WWII wasn’t the first war to have enemy combatant’s dressed as civilians. But it is the war we seem to most associate with covert weapons and spies. The problem for agents and spies is a weapon found on your person discredits your claim that you’re something harmless and can be ignored. Yet having a last resort weapon could be the difference between torture then death and escape.
OSS and later the CIA developed little hideaway last resort tools for their agents as did many other domestic and foreign agencies. We are fascinated by the James Bond devices.
|Agents tied a small cord around the metal to provide them with a loop and more friction surface.
There probably isn’t anything more fascinating then the OSS “lapel dagger.” It was just a small thumb-size flat piece of sharpened steel that could be sewn behind lapels, inside pockets, or just about any place.
The key to placement seems to be to:
One: sew it where it wouldn’t be found in a quick search,
Two: sew it where arresting officers would expect you to place your hands in response to their orders.
I had always wanted an authentic one, but twenty years ago A.G. Russell came out with their version of a undetectable lapel dagger.
It is about 3.75 inches long with a 2.5 inch double sided blade. It’s made of plastic and frankly, I don’t think it would survive more than a couple quick stabs before the blade snapped. But that’s all you might need to get your feet under you and escape.
|I don’t believe it has the weight or strength for the two techniques shown above
It came with two plastic sheaths so you could move the dagger between coat and another location. One can almost see Bond moving it from his suit coat to his pants pocket unnoticed. Each sheath has small holes to facilitate sewing.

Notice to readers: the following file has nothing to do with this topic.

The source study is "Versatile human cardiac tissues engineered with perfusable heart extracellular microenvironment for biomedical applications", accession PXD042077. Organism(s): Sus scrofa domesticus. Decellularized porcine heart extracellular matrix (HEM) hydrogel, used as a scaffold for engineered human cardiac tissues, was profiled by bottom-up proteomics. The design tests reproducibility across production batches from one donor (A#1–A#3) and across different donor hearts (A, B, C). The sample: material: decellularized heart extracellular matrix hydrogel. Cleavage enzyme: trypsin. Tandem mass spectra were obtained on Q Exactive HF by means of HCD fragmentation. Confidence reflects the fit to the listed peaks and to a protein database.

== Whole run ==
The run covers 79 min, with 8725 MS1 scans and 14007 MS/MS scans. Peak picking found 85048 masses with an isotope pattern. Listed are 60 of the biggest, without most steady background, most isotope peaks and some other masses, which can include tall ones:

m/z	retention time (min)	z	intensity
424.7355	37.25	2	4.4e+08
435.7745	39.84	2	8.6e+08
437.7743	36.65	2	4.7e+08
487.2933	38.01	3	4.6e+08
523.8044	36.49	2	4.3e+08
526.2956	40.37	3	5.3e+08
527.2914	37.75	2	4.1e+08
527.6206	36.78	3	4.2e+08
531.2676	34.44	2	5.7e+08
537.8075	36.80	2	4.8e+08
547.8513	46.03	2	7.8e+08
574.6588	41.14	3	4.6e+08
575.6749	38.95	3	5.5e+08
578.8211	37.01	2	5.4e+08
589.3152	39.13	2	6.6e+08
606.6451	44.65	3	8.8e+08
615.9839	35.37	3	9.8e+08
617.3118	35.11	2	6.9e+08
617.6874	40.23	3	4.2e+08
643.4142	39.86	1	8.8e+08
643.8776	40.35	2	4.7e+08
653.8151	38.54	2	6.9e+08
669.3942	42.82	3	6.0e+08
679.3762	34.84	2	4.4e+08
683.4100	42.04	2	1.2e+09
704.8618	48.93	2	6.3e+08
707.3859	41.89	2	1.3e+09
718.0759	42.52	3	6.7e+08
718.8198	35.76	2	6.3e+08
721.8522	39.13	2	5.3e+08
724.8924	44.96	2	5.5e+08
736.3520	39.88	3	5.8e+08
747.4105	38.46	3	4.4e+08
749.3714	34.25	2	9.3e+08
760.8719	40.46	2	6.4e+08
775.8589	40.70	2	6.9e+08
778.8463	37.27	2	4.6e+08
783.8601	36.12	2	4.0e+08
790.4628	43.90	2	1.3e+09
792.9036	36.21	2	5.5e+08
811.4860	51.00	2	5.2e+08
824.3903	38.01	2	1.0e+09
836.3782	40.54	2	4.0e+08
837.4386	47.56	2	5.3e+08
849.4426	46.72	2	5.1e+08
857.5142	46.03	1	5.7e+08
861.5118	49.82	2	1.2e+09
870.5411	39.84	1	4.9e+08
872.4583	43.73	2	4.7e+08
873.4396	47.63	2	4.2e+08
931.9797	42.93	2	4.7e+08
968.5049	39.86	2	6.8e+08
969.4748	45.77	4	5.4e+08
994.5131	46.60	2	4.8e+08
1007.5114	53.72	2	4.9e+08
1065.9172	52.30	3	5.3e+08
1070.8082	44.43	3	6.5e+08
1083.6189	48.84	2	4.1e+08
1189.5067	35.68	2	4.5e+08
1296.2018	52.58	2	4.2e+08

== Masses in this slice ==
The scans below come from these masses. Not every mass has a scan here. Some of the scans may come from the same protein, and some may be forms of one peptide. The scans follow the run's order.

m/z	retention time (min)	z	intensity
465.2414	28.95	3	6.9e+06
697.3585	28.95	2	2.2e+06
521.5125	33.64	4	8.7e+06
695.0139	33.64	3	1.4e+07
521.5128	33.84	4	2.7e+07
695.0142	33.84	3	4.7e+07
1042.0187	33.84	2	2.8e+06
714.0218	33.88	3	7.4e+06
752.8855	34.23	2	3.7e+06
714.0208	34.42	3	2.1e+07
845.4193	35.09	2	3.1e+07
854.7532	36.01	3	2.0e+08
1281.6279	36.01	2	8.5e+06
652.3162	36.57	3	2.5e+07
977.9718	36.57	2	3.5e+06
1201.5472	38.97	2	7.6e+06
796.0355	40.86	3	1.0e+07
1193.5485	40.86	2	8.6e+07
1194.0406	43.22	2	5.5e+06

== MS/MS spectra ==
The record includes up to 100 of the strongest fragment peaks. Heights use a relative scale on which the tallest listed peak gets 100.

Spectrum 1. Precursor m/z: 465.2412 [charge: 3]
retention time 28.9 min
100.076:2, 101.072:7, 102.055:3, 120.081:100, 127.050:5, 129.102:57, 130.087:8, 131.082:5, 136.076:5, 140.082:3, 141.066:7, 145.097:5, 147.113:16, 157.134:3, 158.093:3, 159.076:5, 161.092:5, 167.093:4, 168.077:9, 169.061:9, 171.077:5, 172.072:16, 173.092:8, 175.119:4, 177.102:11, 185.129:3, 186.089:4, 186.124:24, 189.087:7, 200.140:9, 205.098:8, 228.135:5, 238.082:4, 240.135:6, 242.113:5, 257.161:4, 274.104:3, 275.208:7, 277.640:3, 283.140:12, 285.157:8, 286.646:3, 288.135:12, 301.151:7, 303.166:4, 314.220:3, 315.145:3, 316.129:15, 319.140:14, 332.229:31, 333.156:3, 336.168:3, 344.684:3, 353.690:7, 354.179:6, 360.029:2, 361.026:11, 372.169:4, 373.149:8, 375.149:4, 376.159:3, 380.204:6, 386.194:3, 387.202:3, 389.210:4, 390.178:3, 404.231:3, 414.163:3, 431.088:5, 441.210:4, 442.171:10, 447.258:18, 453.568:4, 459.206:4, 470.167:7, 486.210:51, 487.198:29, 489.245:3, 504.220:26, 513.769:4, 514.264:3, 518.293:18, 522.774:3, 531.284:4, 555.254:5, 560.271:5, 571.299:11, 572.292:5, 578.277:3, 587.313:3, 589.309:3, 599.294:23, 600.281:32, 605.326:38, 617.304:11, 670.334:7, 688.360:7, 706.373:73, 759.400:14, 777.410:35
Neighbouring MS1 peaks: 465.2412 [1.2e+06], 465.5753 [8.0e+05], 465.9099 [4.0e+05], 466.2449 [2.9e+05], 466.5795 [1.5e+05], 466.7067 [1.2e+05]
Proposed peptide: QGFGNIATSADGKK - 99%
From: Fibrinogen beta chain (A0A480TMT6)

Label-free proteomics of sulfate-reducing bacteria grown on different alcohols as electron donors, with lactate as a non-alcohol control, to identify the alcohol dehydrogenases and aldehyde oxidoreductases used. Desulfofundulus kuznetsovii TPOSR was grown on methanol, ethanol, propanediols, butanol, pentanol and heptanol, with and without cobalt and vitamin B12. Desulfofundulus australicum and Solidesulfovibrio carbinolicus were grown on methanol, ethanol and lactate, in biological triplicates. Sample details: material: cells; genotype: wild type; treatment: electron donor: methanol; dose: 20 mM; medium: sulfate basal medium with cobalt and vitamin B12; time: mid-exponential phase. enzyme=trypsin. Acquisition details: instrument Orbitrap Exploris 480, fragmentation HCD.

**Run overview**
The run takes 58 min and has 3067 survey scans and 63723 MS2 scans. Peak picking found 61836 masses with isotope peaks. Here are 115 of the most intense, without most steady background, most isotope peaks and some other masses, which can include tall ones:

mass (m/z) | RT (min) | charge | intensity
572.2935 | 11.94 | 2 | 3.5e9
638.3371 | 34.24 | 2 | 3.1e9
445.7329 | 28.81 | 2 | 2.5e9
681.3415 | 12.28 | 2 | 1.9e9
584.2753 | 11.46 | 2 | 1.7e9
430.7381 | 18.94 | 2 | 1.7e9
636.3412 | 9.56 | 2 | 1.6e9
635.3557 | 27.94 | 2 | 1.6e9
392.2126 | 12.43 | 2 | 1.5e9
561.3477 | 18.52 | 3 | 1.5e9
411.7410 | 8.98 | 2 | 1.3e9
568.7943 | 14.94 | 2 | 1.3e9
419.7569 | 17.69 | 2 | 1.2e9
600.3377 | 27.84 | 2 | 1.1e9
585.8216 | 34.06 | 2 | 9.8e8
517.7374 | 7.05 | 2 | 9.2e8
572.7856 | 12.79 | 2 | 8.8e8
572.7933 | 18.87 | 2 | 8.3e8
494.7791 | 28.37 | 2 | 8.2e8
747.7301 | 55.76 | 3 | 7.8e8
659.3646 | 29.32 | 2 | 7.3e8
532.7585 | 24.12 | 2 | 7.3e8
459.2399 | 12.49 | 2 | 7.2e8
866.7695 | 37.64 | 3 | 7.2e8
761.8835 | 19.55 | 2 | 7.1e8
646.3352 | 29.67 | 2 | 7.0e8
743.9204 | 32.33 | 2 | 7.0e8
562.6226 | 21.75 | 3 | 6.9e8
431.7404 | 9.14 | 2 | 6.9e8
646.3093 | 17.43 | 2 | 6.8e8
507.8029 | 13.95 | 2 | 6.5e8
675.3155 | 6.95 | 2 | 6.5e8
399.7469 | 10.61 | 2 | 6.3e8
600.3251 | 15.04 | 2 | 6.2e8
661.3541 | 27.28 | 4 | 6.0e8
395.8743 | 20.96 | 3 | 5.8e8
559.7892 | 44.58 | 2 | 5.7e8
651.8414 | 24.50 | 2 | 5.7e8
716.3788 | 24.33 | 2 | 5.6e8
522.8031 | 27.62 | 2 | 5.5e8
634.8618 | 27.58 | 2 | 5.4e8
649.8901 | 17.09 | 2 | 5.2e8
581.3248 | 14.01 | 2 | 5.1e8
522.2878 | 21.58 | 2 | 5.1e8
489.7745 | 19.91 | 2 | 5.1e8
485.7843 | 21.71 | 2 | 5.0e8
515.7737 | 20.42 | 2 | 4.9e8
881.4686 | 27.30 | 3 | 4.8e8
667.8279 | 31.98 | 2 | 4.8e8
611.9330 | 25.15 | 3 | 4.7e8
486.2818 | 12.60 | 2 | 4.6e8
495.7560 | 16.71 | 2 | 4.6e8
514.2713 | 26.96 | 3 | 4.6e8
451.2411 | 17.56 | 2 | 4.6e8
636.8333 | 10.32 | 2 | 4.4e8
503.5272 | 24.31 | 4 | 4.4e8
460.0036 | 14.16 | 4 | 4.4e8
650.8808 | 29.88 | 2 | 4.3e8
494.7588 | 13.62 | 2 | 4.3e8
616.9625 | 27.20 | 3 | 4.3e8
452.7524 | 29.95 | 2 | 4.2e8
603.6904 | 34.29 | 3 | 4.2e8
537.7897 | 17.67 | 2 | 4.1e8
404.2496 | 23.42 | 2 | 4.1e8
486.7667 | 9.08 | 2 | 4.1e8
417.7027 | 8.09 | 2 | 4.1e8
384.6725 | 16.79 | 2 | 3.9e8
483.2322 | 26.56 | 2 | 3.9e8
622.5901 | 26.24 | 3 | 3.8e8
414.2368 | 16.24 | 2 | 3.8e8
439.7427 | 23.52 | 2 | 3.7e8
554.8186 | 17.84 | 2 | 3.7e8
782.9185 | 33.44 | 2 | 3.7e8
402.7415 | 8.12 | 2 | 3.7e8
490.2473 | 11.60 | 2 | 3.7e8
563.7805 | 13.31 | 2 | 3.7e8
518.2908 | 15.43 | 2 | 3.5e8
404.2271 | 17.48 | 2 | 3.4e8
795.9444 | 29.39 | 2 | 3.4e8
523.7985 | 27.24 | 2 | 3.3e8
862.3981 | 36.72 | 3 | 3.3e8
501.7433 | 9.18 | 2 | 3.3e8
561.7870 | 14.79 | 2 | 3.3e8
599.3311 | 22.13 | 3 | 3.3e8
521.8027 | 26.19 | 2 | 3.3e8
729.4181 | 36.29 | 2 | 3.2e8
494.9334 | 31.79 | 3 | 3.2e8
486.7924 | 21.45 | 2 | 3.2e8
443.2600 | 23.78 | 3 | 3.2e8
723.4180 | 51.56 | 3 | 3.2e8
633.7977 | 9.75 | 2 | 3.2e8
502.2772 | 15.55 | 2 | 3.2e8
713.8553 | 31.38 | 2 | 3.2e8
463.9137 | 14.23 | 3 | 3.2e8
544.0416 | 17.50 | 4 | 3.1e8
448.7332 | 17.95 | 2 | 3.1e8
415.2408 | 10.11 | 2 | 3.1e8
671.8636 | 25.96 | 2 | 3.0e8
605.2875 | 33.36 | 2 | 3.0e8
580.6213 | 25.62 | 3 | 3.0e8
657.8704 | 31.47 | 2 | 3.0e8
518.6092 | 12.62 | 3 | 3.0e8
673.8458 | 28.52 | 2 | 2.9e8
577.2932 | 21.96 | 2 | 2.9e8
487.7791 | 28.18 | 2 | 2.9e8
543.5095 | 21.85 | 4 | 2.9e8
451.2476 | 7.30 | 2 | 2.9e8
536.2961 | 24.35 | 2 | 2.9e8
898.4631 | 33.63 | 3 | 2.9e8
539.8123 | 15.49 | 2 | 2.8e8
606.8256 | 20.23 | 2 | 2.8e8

At the time Russell also came out with a dagger shaped like their Sting but made from nylon filled with glass fiber. It was advertised as a CIA letter opener. I remember the claim that you could resharpen it with a coarse file.
The knife is about 6.75 inches long with a 3.25 inch blade and 3.5 inch handle. It is substantially sturdier than the lapel knife.
Both of these were on sale during the very early days of metal detectors at airports. At this time you could carry a smallish knife like a Spyderco Delica through security. You declared the knives by placing them in a small basket with your wallet which bypassed security. There was often some question about partially serrated edges, but most of the time the knife passed and you carried it on the plane.
Don’t even think about it today!
But at this time they are out of stock.
Cold Steel makes a variety of plastic knives that are almost undetectable. They used to come with removable metal rings to ensure they could be seen when x-rayed. They may have simply given up on the pretense of detectability and saved the customer the problem of removing the metal rings.
Lansky also makes a very passable plastic dagger they promote as a box or letter opener.
I guess they assume your opponents will be named Box or Letter